However, Latham said that it was not just for young women in this country that the laws needed to be changed, but also to give Britain more authority on the world stage, when lobbying developing countries to change their own laws.
“I would like to see this anomaly taken out of our law. Then we can genuinely talk to developing countries and say, ‘We’ve changed our marriage age, so you should change yours,’” she said. “We’re asking developing countries around the world to raise the age of marriage to 18, and they’re saying, ‘But you let children get married a 16.’ We’re spending millions of pounds trying to change their attitudes, so why are we not doing the same?”
Champion told BuzzFeed News that she was “constantly embarrassed at the hypocrisy” of the UK asking other countries to enforce stricter laws than Britain has in place.
“If we are serious about preventing child abuse, we have to tackle all legislation that allows it to continue,” she said. “Letting children marry at 16 is a throwback that is being manipulated to allow forced marriage to flourish.”
She added: “My campaigning to prevent child abuse frequently takes me abroad. I am constantly embarrassed at the hypocrisy of telling other nations how to protect children when they look at us in horror for marrying off children at 16. The Bill closes a legal loophole that enables forced marriage in the UK. Sajid Javid needs to use this opportunity to show he’s serious about preventing child exploitation.”
Sundaram, who works internationally with girls at risk of forced marriage, said her experience had been similar. “One thing that is becoming a big point is that some people have said that there’s no need to have age-of-marriage laws in countries that have strong child protection,” she told BuzzFeed News, “but what we’re starting to see is countries like Bangladesh, Tanzania are pointing to Europe, North America and saying, ‘You don’t have a minimum age of 18 in your countries, so why are you telling us to do this?’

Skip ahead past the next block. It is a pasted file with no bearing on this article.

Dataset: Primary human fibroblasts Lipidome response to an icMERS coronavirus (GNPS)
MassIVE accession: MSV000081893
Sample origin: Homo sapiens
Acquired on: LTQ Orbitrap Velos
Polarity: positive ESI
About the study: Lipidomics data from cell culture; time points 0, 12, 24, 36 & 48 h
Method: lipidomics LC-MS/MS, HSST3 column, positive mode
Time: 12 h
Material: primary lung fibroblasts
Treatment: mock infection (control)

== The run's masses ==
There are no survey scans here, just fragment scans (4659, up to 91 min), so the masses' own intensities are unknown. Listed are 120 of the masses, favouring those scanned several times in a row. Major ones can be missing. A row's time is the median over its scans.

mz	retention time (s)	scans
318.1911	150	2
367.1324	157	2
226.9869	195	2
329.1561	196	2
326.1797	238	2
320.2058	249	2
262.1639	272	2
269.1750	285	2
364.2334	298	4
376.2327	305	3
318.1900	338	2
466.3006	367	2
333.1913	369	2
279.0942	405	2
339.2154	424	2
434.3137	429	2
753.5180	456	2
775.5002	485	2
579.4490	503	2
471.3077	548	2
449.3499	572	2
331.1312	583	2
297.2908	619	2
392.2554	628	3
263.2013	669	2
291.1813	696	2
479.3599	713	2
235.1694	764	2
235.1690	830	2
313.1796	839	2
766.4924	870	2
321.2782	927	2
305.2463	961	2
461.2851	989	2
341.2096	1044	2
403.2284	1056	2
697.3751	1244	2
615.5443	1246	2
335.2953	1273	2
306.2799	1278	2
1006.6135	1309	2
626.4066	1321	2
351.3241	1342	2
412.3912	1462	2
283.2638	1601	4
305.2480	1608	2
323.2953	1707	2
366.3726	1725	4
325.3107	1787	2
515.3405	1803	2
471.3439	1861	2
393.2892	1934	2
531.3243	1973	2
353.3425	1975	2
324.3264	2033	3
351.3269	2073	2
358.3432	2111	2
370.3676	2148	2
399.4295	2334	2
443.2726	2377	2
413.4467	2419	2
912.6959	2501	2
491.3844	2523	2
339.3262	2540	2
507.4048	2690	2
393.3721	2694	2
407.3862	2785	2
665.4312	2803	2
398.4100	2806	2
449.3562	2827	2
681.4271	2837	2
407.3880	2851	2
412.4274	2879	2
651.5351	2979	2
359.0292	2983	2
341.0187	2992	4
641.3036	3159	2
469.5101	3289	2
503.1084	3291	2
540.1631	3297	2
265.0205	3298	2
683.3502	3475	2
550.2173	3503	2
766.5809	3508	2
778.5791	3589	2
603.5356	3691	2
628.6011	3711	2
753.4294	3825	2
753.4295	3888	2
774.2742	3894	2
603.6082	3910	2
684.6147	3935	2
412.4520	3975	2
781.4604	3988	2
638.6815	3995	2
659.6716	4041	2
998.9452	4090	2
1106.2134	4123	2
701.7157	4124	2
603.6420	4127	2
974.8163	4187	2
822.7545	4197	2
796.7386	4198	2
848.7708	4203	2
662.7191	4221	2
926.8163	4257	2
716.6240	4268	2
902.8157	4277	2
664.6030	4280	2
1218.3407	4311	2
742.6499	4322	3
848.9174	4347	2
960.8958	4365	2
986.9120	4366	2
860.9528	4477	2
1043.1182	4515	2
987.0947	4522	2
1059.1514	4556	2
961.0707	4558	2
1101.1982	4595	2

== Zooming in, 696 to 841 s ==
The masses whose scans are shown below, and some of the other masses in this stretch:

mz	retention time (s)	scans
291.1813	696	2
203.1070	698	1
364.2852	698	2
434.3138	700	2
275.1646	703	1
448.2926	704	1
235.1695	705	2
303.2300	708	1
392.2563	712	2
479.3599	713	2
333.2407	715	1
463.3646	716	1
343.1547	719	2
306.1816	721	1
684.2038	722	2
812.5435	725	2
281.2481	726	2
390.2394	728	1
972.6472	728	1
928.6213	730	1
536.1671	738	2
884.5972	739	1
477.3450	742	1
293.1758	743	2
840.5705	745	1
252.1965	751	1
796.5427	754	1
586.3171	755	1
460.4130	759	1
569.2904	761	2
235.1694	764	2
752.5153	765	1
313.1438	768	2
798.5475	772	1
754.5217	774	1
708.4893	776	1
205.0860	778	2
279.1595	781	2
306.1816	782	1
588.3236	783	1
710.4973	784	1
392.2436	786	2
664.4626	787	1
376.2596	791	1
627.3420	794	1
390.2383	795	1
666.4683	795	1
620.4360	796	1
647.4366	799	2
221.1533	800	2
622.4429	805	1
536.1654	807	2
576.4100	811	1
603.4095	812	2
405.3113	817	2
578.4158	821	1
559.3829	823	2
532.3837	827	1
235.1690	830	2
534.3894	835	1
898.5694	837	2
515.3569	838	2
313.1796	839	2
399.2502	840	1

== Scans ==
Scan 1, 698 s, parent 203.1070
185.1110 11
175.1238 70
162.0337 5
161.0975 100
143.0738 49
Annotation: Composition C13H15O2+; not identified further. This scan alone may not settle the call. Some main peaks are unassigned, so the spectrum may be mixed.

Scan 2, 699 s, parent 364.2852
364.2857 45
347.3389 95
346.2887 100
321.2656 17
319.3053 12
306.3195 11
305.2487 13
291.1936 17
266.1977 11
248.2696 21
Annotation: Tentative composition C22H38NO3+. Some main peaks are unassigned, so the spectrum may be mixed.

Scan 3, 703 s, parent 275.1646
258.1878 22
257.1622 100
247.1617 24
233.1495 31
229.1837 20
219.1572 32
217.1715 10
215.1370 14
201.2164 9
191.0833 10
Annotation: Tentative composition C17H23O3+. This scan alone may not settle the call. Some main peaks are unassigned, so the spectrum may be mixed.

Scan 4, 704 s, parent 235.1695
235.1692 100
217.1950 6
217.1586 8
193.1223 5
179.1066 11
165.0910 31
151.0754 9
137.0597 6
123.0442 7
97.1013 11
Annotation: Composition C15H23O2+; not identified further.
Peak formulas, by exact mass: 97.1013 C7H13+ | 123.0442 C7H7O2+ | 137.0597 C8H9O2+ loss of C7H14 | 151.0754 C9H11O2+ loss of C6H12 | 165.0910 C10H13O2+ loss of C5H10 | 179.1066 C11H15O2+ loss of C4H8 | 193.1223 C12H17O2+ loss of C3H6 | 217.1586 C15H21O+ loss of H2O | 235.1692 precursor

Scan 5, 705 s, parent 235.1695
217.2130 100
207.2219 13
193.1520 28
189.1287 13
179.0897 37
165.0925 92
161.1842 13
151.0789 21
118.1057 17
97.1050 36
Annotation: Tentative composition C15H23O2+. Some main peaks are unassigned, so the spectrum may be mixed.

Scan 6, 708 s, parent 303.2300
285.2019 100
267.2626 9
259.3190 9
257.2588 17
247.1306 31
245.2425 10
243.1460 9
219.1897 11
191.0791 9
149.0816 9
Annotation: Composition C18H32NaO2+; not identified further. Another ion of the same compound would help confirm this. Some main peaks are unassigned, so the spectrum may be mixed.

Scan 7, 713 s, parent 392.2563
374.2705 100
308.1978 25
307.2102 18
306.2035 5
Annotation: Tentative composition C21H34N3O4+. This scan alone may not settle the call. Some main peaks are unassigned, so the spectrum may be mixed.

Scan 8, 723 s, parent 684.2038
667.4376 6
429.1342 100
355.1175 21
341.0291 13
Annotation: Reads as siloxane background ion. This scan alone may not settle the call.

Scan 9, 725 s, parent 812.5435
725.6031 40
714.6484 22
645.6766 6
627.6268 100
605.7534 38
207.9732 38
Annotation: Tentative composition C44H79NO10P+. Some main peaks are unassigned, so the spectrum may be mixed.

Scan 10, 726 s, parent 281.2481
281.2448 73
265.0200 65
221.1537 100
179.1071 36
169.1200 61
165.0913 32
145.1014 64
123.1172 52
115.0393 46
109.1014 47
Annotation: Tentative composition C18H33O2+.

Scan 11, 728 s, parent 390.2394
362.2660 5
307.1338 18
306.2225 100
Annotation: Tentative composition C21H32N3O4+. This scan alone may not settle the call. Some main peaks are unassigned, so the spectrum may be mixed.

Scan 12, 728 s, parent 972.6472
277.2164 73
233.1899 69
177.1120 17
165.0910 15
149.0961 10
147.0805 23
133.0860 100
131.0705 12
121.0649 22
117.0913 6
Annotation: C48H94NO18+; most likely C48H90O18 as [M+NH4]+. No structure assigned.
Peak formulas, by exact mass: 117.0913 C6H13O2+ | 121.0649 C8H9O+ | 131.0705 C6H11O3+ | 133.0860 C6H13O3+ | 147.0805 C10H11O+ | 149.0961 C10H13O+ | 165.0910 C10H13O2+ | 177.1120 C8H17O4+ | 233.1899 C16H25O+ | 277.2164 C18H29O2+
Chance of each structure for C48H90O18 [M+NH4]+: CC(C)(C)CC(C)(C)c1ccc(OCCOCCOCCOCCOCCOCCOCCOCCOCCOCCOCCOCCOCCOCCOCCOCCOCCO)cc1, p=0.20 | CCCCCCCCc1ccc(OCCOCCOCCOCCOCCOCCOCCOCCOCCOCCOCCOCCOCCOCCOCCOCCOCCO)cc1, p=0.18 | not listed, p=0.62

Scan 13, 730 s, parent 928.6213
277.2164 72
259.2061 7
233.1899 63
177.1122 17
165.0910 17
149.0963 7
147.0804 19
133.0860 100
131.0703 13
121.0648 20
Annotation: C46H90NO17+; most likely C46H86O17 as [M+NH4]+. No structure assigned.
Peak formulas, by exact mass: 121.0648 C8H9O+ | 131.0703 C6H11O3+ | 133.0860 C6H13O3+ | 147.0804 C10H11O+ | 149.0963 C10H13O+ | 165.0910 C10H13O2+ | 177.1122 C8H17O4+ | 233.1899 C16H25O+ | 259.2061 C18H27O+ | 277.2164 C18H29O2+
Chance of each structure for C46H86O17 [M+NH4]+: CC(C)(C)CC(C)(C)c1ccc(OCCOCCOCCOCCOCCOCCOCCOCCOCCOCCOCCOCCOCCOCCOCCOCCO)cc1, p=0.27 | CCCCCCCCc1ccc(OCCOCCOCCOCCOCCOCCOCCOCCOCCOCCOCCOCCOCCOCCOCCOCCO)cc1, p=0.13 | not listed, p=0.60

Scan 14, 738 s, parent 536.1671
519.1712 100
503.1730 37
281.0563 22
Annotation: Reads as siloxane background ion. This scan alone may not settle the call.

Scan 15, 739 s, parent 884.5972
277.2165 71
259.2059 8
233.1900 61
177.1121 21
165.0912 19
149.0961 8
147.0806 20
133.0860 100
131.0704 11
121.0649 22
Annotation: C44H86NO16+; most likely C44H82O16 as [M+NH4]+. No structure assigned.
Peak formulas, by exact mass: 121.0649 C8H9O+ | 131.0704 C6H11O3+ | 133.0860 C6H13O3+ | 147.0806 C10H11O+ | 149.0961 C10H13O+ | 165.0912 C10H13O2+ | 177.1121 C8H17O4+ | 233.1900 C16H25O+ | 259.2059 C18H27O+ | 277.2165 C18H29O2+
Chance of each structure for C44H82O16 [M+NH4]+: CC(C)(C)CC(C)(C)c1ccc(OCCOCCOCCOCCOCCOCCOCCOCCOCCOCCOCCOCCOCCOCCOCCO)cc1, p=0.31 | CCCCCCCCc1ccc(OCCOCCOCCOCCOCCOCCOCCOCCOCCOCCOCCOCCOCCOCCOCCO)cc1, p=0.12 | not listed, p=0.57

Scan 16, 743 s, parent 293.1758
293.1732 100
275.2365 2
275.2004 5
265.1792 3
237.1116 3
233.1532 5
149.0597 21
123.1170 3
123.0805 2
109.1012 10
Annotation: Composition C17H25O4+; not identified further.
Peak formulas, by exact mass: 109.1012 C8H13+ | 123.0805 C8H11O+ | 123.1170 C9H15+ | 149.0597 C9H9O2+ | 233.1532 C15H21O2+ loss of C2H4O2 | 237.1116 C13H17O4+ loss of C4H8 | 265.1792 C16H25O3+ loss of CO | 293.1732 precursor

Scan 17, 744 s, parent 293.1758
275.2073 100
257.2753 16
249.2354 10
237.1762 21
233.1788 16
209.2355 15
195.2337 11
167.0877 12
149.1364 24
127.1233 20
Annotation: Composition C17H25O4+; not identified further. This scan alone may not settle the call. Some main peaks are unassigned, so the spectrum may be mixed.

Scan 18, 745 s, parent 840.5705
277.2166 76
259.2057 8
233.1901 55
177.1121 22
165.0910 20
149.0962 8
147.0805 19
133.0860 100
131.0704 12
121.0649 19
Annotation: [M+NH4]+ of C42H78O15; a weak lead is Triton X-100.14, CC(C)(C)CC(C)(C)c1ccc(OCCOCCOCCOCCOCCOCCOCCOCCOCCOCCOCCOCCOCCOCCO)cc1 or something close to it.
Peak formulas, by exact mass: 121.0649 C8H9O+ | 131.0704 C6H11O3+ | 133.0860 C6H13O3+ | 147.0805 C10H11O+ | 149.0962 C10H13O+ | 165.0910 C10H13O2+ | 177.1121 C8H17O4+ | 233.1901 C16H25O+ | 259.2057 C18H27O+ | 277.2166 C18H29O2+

“So with the UK government being a real champion in supporting the rights of girls around the world, it’s really important that it’s looking at these issues internally and not being hypocritical.”
She pointed to the example of Norway, which recently strengthened its age-of-marriage laws. The country “wanted to speak up more forcefully about these issues, so they needed to be tackling it at home”, she said.
All of the women that BuzzFeed News spoke to said that changing the law would not in itself put an end to forced marriage — but that it would be an important step in the right direction. Having a legislative and policy framework in place would be, in Sanghera’s words, “another measure to tackle an area of abuse that is on the increase and impacting on children and young people”.
“You are a different person ... at 18 than you are at 16,” she told BuzzFeed News. “Because of the relationship you have with your parents, you feel obliged. We hear about cases of 5-year-olds being engaged, promised to people. This is happening in Britain.
“In terms of leadership, this would be another opportunity to tackle forced marriage — if the government is serious about all children and young people having the right to choose who they want to marry and continue in education.”
A government spokesperson said: “The UK is a world-leader in the fight to stamp out the brutal practice of forced marriage, with our joint Home Office and Foreign and Commonwealth Office Forced Marriage Unit (FMU) leading efforts to combat it both at home and abroad.
“The government has not seen evidence of any connection between forced marriage and the marriages of people of 16 and 17 years in England and Wales with the appropriate consents. We will keep this under review.”